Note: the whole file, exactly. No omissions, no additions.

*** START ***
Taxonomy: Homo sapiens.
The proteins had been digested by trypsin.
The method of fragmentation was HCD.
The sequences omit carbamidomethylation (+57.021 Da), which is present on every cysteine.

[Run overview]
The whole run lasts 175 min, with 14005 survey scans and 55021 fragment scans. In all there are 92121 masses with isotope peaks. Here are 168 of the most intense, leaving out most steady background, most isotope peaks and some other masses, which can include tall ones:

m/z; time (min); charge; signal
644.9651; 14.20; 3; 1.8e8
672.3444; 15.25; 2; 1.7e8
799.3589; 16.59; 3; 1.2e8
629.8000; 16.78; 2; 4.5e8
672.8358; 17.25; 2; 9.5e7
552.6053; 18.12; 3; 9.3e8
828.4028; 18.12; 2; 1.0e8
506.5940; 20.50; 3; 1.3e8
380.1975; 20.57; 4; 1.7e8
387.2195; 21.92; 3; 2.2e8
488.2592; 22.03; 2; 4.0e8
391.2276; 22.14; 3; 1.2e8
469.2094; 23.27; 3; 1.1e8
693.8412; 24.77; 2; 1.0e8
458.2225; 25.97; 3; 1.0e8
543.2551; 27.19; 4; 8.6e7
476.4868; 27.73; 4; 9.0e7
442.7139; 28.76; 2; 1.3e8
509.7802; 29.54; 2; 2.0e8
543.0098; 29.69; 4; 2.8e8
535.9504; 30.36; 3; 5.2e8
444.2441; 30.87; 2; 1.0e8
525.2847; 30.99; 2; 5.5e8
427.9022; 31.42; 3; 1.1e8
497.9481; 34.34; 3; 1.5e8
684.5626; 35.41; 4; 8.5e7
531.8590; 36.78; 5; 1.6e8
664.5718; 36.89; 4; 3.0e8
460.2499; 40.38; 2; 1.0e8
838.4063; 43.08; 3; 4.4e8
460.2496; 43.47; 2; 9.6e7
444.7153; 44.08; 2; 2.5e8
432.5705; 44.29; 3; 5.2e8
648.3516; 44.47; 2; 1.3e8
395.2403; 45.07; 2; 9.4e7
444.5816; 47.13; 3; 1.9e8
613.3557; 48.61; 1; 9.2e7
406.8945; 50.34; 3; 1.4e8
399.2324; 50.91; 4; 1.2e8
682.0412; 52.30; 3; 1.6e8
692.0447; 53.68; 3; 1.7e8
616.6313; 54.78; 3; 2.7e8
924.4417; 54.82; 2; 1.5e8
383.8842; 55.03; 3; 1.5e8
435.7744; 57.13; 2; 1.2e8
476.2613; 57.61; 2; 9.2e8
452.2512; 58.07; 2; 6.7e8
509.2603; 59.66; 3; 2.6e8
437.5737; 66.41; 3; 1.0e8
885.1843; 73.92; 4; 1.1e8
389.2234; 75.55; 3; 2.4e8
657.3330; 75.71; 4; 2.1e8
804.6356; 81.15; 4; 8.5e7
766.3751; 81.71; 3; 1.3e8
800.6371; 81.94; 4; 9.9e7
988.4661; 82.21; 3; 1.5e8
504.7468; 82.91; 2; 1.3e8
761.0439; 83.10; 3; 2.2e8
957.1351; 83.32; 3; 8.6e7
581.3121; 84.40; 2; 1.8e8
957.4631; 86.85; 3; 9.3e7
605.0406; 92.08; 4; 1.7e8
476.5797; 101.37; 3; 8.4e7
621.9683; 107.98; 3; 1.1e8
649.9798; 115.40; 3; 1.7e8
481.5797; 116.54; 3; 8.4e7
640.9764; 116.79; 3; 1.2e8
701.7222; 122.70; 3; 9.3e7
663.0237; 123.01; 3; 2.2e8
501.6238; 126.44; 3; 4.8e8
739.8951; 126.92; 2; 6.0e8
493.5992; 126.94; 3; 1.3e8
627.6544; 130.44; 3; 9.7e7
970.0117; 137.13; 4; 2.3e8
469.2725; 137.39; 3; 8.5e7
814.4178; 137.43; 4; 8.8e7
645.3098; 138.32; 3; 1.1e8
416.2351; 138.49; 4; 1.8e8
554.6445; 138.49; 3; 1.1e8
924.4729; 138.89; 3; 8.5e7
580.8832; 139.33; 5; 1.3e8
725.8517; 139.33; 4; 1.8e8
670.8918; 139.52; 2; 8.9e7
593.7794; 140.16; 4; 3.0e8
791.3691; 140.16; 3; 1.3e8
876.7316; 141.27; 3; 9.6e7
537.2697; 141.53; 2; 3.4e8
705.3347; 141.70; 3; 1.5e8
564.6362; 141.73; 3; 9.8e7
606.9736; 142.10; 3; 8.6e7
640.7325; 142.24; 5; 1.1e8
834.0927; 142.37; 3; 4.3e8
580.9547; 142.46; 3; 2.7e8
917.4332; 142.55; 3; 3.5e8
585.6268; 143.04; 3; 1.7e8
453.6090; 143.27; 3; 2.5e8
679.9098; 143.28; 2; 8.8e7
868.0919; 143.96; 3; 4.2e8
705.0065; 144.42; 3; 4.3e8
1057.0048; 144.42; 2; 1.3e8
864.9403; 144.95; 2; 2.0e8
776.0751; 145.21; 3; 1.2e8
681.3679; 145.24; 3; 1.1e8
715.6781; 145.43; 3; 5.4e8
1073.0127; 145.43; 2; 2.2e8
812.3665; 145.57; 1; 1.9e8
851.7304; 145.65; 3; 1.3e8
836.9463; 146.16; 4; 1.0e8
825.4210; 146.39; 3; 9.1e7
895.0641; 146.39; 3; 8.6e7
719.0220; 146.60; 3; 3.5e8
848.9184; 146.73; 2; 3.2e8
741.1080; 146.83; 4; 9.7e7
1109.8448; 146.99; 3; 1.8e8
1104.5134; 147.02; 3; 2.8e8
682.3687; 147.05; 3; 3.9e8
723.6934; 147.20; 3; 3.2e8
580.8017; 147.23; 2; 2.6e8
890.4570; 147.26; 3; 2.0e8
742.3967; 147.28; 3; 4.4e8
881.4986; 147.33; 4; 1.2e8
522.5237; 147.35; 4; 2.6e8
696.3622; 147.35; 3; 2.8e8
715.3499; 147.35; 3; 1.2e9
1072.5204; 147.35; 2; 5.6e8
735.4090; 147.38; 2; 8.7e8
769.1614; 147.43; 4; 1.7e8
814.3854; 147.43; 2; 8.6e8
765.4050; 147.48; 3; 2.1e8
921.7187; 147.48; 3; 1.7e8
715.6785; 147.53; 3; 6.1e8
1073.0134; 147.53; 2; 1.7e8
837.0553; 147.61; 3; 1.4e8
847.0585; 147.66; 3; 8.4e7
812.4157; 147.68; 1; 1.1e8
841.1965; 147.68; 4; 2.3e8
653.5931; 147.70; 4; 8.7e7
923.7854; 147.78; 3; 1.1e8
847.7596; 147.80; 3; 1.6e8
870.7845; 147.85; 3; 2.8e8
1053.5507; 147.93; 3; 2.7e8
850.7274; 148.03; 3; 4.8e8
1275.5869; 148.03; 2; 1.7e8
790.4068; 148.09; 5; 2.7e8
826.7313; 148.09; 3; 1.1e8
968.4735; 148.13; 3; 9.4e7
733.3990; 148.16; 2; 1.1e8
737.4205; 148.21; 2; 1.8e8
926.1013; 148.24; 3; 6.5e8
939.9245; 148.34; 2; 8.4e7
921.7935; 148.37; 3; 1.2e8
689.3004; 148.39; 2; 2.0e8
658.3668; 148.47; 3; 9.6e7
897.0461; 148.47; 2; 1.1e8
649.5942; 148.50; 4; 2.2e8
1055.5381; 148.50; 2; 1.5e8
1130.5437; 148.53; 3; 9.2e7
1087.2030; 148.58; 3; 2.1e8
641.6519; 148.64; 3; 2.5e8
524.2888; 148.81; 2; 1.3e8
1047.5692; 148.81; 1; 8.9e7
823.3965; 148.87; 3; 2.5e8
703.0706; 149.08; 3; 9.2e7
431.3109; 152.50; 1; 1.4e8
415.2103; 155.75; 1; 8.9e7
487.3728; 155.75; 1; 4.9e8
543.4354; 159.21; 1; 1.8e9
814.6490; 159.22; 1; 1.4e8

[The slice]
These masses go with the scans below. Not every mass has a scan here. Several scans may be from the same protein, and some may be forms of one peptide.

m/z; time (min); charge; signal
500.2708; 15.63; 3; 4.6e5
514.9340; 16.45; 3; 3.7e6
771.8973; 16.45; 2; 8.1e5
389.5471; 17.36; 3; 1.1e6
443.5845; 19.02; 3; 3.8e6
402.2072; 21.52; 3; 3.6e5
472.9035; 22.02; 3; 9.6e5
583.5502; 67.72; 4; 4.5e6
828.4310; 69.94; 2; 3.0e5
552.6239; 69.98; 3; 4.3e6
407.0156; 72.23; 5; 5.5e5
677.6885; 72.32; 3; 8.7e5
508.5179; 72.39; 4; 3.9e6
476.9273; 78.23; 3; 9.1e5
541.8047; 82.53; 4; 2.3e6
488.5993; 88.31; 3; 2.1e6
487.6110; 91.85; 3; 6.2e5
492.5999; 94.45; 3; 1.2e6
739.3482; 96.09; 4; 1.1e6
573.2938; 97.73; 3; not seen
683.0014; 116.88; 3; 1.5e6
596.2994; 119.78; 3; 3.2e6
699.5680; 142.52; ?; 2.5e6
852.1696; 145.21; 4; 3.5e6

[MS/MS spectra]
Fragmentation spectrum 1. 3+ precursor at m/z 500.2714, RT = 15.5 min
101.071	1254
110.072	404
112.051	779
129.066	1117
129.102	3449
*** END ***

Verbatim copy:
Taxonomy: Homo sapiens.
The proteins had been digested by trypsin.
The method of fragmentation was HCD.
The sequences omit carbamidomethylation (+57.021 Da), which is present on every cysteine.

[Run overview]
The whole run lasts 175 min, with 14005 survey scans and 55021 fragment scans. In all there are 92121 masses with isotope peaks. Here are 168 of the most intense, leaving out most steady background, most isotope peaks and some other masses, which can include tall ones:

m/z; time (min); charge; signal
644.9651; 14.20; 3; 1.8e8
672.3444; 15.25; 2; 1.7e8
799.3589; 16.59; 3; 1.2e8
629.8000; 16.78; 2; 4.5e8
672.8358; 17.25; 2; 9.5e7
552.6053; 18.12; 3; 9.3e8
828.4028; 18.12; 2; 1.0e8
506.5940; 20.50; 3; 1.3e8
380.1975; 20.57; 4; 1.7e8
387.2195; 21.92; 3; 2.2e8
488.2592; 22.03; 2; 4.0e8
391.2276; 22.14; 3; 1.2e8
469.2094; 23.27; 3; 1.1e8
693.8412; 24.77; 2; 1.0e8
458.2225; 25.97; 3; 1.0e8
543.2551; 27.19; 4; 8.6e7
476.4868; 27.73; 4; 9.0e7
442.7139; 28.76; 2; 1.3e8
509.7802; 29.54; 2; 2.0e8
543.0098; 29.69; 4; 2.8e8
535.9504; 30.36; 3; 5.2e8
444.2441; 30.87; 2; 1.0e8
525.2847; 30.99; 2; 5.5e8
427.9022; 31.42; 3; 1.1e8
497.9481; 34.34; 3; 1.5e8
684.5626; 35.41; 4; 8.5e7
531.8590; 36.78; 5; 1.6e8
664.5718; 36.89; 4; 3.0e8
460.2499; 40.38; 2; 1.0e8
838.4063; 43.08; 3; 4.4e8
460.2496; 43.47; 2; 9.6e7
444.7153; 44.08; 2; 2.5e8
432.5705; 44.29; 3; 5.2e8
648.3516; 44.47; 2; 1.3e8
395.2403; 45.07; 2; 9.4e7
444.5816; 47.13; 3; 1.9e8
613.3557; 48.61; 1; 9.2e7
406.8945; 50.34; 3; 1.4e8
399.2324; 50.91; 4; 1.2e8
682.0412; 52.30; 3; 1.6e8
692.0447; 53.68; 3; 1.7e8
616.6313; 54.78; 3; 2.7e8
924.4417; 54.82; 2; 1.5e8
383.8842; 55.03; 3; 1.5e8
435.7744; 57.13; 2; 1.2e8
476.2613; 57.61; 2; 9.2e8
452.2512; 58.07; 2; 6.7e8
509.2603; 59.66; 3; 2.6e8
437.5737; 66.41; 3; 1.0e8
885.1843; 73.92; 4; 1.1e8
389.2234; 75.55; 3; 2.4e8
657.3330; 75.71; 4; 2.1e8
804.6356; 81.15; 4; 8.5e7
766.3751; 81.71; 3; 1.3e8
800.6371; 81.94; 4; 9.9e7
988.4661; 82.21; 3; 1.5e8
504.7468; 82.91; 2; 1.3e8
761.0439; 83.10; 3; 2.2e8
957.1351; 83.32; 3; 8.6e7
581.3121; 84.40; 2; 1.8e8
957.4631; 86.85; 3; 9.3e7
605.0406; 92.08; 4; 1.7e8
476.5797; 101.37; 3; 8.4e7
621.9683; 107.98; 3; 1.1e8
649.9798; 115.40; 3; 1.7e8
481.5797; 116.54; 3; 8.4e7
640.9764; 116.79; 3; 1.2e8
701.7222; 122.70; 3; 9.3e7
663.0237; 123.01; 3; 2.2e8
501.6238; 126.44; 3; 4.8e8
739.8951; 126.92; 2; 6.0e8
493.5992; 126.94; 3; 1.3e8
627.6544; 130.44; 3; 9.7e7
970.0117; 137.13; 4; 2.3e8
469.2725; 137.39; 3; 8.5e7
814.4178; 137.43; 4; 8.8e7
645.3098; 138.32; 3; 1.1e8
416.2351; 138.49; 4; 1.8e8
554.6445; 138.49; 3; 1.1e8
924.4729; 138.89; 3; 8.5e7
580.8832; 139.33; 5; 1.3e8
725.8517; 139.33; 4; 1.8e8
670.8918; 139.52; 2; 8.9e7
593.7794; 140.16; 4; 3.0e8
791.3691; 140.16; 3; 1.3e8
876.7316; 141.27; 3; 9.6e7
537.2697; 141.53; 2; 3.4e8
705.3347; 141.70; 3; 1.5e8
564.6362; 141.73; 3; 9.8e7
606.9736; 142.10; 3; 8.6e7
640.7325; 142.24; 5; 1.1e8
834.0927; 142.37; 3; 4.3e8
580.9547; 142.46; 3; 2.7e8
917.4332; 142.55; 3; 3.5e8
585.6268; 143.04; 3; 1.7e8
453.6090; 143.27; 3; 2.5e8
679.9098; 143.28; 2; 8.8e7
868.0919; 143.96; 3; 4.2e8
705.0065; 144.42; 3; 4.3e8
1057.0048; 144.42; 2; 1.3e8
864.9403; 144.95; 2; 2.0e8
776.0751; 145.21; 3; 1.2e8
681.3679; 145.24; 3; 1.1e8
715.6781; 145.43; 3; 5.4e8
1073.0127; 145.43; 2; 2.2e8
812.3665; 145.57; 1; 1.9e8
851.7304; 145.65; 3; 1.3e8
836.9463; 146.16; 4; 1.0e8
825.4210; 146.39; 3; 9.1e7
895.0641; 146.39; 3; 8.6e7
719.0220; 146.60; 3; 3.5e8
848.9184; 146.73; 2; 3.2e8
741.1080; 146.83; 4; 9.7e7
1109.8448; 146.99; 3; 1.8e8
1104.5134; 147.02; 3; 2.8e8
682.3687; 147.05; 3; 3.9e8
723.6934; 147.20; 3; 3.2e8
580.8017; 147.23; 2; 2.6e8
890.4570; 147.26; 3; 2.0e8
742.3967; 147.28; 3; 4.4e8
881.4986; 147.33; 4; 1.2e8
522.5237; 147.35; 4; 2.6e8
696.3622; 147.35; 3; 2.8e8
715.3499; 147.35; 3; 1.2e9
1072.5204; 147.35; 2; 5.6e8
735.4090; 147.38; 2; 8.7e8
769.1614; 147.43; 4; 1.7e8
814.3854; 147.43; 2; 8.6e8
765.4050; 147.48; 3; 2.1e8
921.7187; 147.48; 3; 1.7e8
715.6785; 147.53; 3; 6.1e8
1073.0134; 147.53; 2; 1.7e8
837.0553; 147.61; 3; 1.4e8
847.0585; 147.66; 3; 8.4e7
812.4157; 147.68; 1; 1.1e8
841.1965; 147.68; 4; 2.3e8
653.5931; 147.70; 4; 8.7e7
923.7854; 147.78; 3; 1.1e8
847.7596; 147.80; 3; 1.6e8
870.7845; 147.85; 3; 2.8e8
1053.5507; 147.93; 3; 2.7e8
850.7274; 148.03; 3; 4.8e8
1275.5869; 148.03; 2; 1.7e8
790.4068; 148.09; 5; 2.7e8
826.7313; 148.09; 3; 1.1e8
968.4735; 148.13; 3; 9.4e7
733.3990; 148.16; 2; 1.1e8
737.4205; 148.21; 2; 1.8e8
926.1013; 148.24; 3; 6.5e8
939.9245; 148.34; 2; 8.4e7
921.7935; 148.37; 3; 1.2e8
689.3004; 148.39; 2; 2.0e8
658.3668; 148.47; 3; 9.6e7
897.0461; 148.47; 2; 1.1e8
649.5942; 148.50; 4; 2.2e8
1055.5381; 148.50; 2; 1.5e8
1130.5437; 148.53; 3; 9.2e7
1087.2030; 148.58; 3; 2.1e8
641.6519; 148.64; 3; 2.5e8
524.2888; 148.81; 2; 1.3e8
1047.5692; 148.81; 1; 8.9e7
823.3965; 148.87; 3; 2.5e8
703.0706; 149.08; 3; 9.2e7
431.3109; 152.50; 1; 1.4e8
415.2103; 155.75; 1; 8.9e7
487.3728; 155.75; 1; 4.9e8
543.4354; 159.21; 1; 1.8e9
814.6490; 159.22; 1; 1.4e8

[The slice]
These masses go with the scans below. Not every mass has a scan here. Several scans may be from the same protein, and some may be forms of one peptide.

m/z; time (min); charge; signal
500.2708; 15.63; 3; 4.6e5
514.9340; 16.45; 3; 3.7e6
771.8973; 16.45; 2; 8.1e5
389.5471; 17.36; 3; 1.1e6
443.5845; 19.02; 3; 3.8e6
402.2072; 21.52; 3; 3.6e5
472.9035; 22.02; 3; 9.6e5
583.5502; 67.72; 4; 4.5e6
828.4310; 69.94; 2; 3.0e5
552.6239; 69.98; 3; 4.3e6
407.0156; 72.23; 5; 5.5e5
677.6885; 72.32; 3; 8.7e5
508.5179; 72.39; 4; 3.9e6
476.9273; 78.23; 3; 9.1e5
541.8047; 82.53; 4; 2.3e6
488.5993; 88.31; 3; 2.1e6
487.6110; 91.85; 3; 6.2e5
492.5999; 94.45; 3; 1.2e6
739.3482; 96.09; 4; 1.1e6
573.2938; 97.73; 3; not seen
683.0014; 116.88; 3; 1.5e6
596.2994; 119.78; 3; 3.2e6
699.5680; 142.52; ?; 2.5e6
852.1696; 145.21; 4; 3.5e6

[MS/MS spectra]
Fragmentation spectrum 1. 3+ precursor at m/z 500.2714, RT = 15.5 min
101.071	1254
110.072	404
112.051	779
129.066	1117
129.102	3449